In the case of the Danish Butter Cookies, though, the manufacturer decided to set the price very high. High enough, actually, that the cookies became a luxury product and were regarded as an attractive, high-status gift. The advantage of that – from the manufacturer’s point of view – was that they could earn quite a bit of money with very little effort. The disadvantage… well, the high price made it very attractive for competitors to enter the market.
But couldn’t they – the original manufacturer – have done something to prevent the new competitor from entering the market?
Yes, they could have – but not with their cookies at that price point.
As a case in point, for several decades, the Danish market for common cooking salt was a monopoly. But even though it is even easier and cheaper to produce salt, than it is to produce butter cookies, nobody else wanted to compete for that market. Why? Because the monopoly set the price so low, there was only very little profit to be gained. Which made the cost of trying to enter the market prohibitive. The salt monopoly was only broken when cooking salts started to be sold as a luxury product – in different flavours and from exotic sources – which raised profits high enough that other companies saw an advantage in competing on that market.
But, back to the cookies. There is a new player in the market, and they are undercutting the old, established monopoly on price. So what do you do, old monopolist? Do you try to underbid them in turn, to try and force them out of the market? Or do you try to differentiate your cookies by some other means – advertising, maybe – even though there really is no perceptible difference in neither taste nor quality?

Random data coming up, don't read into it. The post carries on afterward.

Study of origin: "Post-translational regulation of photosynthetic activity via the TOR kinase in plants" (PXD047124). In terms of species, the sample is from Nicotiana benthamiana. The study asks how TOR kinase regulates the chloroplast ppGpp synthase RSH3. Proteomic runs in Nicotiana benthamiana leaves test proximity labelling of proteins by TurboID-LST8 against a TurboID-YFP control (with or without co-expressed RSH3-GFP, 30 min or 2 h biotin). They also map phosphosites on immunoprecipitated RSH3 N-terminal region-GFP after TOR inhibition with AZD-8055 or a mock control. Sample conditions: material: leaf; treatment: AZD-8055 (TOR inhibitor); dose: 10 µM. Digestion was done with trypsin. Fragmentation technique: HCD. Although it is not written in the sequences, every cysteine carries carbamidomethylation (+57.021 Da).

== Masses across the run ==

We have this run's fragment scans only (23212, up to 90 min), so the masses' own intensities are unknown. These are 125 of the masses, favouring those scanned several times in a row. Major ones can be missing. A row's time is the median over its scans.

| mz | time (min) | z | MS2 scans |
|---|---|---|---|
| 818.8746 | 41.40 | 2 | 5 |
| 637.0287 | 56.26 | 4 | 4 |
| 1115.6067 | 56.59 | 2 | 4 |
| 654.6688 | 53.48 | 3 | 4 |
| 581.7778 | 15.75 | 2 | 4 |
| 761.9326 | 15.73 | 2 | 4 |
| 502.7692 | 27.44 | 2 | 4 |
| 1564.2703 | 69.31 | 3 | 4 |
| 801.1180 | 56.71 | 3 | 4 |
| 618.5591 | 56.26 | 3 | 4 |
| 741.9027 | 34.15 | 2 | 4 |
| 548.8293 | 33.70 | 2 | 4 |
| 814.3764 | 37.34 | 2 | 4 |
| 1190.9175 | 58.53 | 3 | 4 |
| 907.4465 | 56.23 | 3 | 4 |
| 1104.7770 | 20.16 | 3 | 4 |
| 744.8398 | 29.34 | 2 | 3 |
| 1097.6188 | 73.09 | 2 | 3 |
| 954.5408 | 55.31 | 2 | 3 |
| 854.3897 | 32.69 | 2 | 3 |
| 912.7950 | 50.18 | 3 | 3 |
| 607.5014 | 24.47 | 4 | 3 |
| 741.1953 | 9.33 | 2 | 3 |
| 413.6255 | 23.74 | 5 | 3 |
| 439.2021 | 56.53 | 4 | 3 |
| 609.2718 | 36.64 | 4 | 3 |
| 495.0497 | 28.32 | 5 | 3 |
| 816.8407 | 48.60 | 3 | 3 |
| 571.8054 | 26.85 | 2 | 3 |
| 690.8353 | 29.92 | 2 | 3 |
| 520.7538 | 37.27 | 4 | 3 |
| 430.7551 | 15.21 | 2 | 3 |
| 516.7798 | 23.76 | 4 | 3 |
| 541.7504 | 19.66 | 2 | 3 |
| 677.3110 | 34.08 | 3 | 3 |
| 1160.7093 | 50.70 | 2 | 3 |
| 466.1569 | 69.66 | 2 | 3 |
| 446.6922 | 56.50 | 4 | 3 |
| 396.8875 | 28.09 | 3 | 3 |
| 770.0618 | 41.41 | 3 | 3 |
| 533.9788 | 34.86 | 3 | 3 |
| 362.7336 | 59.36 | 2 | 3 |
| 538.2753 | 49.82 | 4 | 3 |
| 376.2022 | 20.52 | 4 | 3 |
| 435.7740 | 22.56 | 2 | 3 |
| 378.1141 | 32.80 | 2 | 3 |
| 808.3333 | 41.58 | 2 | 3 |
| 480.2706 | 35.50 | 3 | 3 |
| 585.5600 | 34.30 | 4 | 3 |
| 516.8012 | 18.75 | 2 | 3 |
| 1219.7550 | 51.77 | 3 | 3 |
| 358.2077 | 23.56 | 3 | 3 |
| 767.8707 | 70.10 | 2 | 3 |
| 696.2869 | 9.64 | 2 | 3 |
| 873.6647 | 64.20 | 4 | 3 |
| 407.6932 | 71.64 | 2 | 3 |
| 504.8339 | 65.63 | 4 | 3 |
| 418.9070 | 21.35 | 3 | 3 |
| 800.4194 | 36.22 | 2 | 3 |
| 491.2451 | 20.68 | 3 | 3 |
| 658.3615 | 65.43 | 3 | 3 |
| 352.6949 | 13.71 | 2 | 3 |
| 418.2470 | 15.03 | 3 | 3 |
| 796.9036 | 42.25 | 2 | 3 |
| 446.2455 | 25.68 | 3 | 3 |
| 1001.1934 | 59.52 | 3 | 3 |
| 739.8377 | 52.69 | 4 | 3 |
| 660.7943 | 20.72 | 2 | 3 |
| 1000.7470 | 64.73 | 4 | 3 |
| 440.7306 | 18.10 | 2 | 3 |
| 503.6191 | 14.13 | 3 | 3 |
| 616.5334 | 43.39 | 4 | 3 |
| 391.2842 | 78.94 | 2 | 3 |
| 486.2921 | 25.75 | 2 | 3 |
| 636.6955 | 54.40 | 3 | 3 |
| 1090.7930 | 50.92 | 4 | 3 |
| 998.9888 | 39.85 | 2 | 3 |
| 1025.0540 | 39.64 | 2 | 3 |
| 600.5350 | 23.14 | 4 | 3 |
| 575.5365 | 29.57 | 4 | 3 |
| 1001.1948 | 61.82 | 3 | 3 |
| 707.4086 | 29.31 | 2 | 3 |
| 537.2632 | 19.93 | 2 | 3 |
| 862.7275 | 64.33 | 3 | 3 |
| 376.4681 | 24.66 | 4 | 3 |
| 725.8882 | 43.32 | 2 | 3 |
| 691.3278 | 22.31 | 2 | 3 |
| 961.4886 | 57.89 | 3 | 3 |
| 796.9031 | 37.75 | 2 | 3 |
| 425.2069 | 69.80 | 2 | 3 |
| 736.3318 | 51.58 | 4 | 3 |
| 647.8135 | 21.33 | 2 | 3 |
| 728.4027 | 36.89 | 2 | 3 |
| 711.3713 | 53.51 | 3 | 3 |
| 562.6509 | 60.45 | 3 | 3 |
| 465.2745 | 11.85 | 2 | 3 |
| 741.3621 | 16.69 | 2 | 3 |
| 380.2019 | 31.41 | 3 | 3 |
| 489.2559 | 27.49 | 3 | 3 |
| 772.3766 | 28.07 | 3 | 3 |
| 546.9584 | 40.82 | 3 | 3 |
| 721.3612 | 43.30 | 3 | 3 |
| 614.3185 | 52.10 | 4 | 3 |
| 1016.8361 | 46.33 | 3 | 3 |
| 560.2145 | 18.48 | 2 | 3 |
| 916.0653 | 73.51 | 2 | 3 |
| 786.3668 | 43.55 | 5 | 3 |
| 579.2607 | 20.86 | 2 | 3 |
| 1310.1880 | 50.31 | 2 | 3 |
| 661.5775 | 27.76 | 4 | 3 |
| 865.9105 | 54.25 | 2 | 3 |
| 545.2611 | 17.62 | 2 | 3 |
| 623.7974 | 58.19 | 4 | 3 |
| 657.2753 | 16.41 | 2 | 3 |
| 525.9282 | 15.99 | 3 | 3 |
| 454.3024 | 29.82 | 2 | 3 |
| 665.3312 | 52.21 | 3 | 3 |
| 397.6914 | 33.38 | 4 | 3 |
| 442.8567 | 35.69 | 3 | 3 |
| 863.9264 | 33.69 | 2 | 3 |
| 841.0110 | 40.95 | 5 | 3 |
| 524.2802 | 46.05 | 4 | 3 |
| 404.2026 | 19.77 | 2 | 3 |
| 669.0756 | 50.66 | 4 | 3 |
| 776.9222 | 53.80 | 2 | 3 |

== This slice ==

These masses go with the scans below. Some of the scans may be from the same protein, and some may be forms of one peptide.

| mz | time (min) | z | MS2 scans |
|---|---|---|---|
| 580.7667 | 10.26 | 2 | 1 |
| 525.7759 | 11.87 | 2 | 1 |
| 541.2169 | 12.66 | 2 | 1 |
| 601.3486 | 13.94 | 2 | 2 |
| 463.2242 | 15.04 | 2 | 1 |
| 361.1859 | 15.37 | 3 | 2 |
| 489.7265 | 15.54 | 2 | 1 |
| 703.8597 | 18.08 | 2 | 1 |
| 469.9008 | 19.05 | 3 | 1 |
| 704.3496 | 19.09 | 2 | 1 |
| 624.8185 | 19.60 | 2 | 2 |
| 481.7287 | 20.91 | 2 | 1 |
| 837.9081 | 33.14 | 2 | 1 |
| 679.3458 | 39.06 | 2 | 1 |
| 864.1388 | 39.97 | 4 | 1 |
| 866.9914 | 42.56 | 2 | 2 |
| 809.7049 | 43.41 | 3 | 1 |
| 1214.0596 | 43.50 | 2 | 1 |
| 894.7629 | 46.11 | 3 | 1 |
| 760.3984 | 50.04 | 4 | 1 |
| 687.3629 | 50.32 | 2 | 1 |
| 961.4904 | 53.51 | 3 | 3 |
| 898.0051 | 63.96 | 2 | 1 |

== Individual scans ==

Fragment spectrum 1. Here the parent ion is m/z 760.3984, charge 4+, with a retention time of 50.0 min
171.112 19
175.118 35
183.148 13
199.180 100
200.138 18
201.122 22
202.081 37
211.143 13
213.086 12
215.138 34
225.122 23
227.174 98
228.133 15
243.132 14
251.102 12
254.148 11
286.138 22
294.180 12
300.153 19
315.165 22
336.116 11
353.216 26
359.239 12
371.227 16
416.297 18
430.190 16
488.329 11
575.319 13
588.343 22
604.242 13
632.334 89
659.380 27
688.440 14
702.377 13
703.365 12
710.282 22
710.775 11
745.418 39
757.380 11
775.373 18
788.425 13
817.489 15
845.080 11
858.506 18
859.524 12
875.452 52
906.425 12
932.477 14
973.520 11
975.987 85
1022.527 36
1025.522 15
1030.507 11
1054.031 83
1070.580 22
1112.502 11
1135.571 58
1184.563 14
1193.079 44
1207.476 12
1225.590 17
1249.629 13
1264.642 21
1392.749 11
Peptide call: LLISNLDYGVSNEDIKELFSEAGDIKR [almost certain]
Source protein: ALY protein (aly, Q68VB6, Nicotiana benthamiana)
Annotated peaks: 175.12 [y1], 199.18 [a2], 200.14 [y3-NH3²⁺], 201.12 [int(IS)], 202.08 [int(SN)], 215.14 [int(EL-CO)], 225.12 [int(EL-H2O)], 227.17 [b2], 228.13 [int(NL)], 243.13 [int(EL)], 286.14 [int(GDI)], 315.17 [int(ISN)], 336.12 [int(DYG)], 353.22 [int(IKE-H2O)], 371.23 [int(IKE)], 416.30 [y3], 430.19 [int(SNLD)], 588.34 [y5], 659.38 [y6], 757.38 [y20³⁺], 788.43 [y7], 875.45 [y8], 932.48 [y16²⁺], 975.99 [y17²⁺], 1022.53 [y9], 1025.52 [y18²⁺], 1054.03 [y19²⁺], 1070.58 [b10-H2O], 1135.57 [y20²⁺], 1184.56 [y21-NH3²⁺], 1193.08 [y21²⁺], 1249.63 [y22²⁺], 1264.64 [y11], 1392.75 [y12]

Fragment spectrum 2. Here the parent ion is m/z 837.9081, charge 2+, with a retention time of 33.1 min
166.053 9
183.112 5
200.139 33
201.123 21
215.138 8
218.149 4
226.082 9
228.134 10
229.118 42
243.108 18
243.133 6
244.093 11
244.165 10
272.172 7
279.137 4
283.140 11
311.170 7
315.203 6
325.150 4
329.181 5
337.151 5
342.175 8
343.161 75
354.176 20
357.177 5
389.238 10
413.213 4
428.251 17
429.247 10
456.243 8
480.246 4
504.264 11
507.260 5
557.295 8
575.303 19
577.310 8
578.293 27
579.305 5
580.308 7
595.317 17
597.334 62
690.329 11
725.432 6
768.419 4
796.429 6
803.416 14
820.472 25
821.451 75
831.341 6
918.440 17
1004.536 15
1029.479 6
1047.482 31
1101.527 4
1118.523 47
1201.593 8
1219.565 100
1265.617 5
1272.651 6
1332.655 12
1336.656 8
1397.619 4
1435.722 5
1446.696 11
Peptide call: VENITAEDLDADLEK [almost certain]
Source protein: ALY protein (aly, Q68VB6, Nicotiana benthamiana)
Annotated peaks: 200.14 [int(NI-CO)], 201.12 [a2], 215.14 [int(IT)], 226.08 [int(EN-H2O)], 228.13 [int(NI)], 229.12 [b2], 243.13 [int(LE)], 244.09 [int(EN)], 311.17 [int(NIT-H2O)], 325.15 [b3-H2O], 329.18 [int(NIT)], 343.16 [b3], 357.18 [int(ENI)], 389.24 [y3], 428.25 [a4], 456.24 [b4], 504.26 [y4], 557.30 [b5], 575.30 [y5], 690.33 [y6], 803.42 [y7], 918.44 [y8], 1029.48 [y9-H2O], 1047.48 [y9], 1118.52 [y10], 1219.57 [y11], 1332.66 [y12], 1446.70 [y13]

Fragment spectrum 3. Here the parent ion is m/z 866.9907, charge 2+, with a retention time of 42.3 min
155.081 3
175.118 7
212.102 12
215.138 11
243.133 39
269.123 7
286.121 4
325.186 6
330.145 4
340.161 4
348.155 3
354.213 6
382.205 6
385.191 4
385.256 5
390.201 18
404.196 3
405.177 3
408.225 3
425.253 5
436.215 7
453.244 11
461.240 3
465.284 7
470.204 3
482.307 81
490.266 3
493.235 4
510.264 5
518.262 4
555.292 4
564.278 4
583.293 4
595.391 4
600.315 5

They decided to go for the squeeze…
In the end, as the dust settled, Danish Butter Cookies were comparable in price to any other cookies on the market – which of course meant, that a lot of people could now afford them (larger market, and thus potentially more demand) – but… they were also suddenly in direct competition with a lot of other cookie products (so actually not much more demand!). And also – it is kind of difficult for a cheap cookie, available in wholesale boxes at discount stores, to maintain an air of exclusive luxury. All in all, probably slightly more cookies were sold than at the beginning of the fray – but earnings per cookie had plummeted. It was a massive self-own.
And that concludes the Tale of Two Cookies. In it we saw enacted the core principle of modern, free-market capitalism: how free competition will work to undermine monopolies and lower prices.
Well, that is one way of looking at it. A bit simplistic and naïve, maybe, but fundamentally true.
On the other hand, you might also read it to say that the monopoly was only broken through incompetence and sheer happenstance. The monopolist was greedy and had set the price very high. Would the competitor have decided to enter the market (always an expensive and risky thing to do when there is an established, major player there already) if the price had been just a little lower?
The free market does not in any way ensure that monopolies are broken. In fact, it does not do very much at all, except create a possibility for other companies to maybe decide to compete. Whether and when and how that happens… well, who knows?
In my upcoming posts, we will continue our analysis of modern-day capitalism and take a closer look at how you can “game” the market and manipulate both demand and price for your products. And along the way, we will learn a lot more about how our society works and the mechanisms by which it is being changed…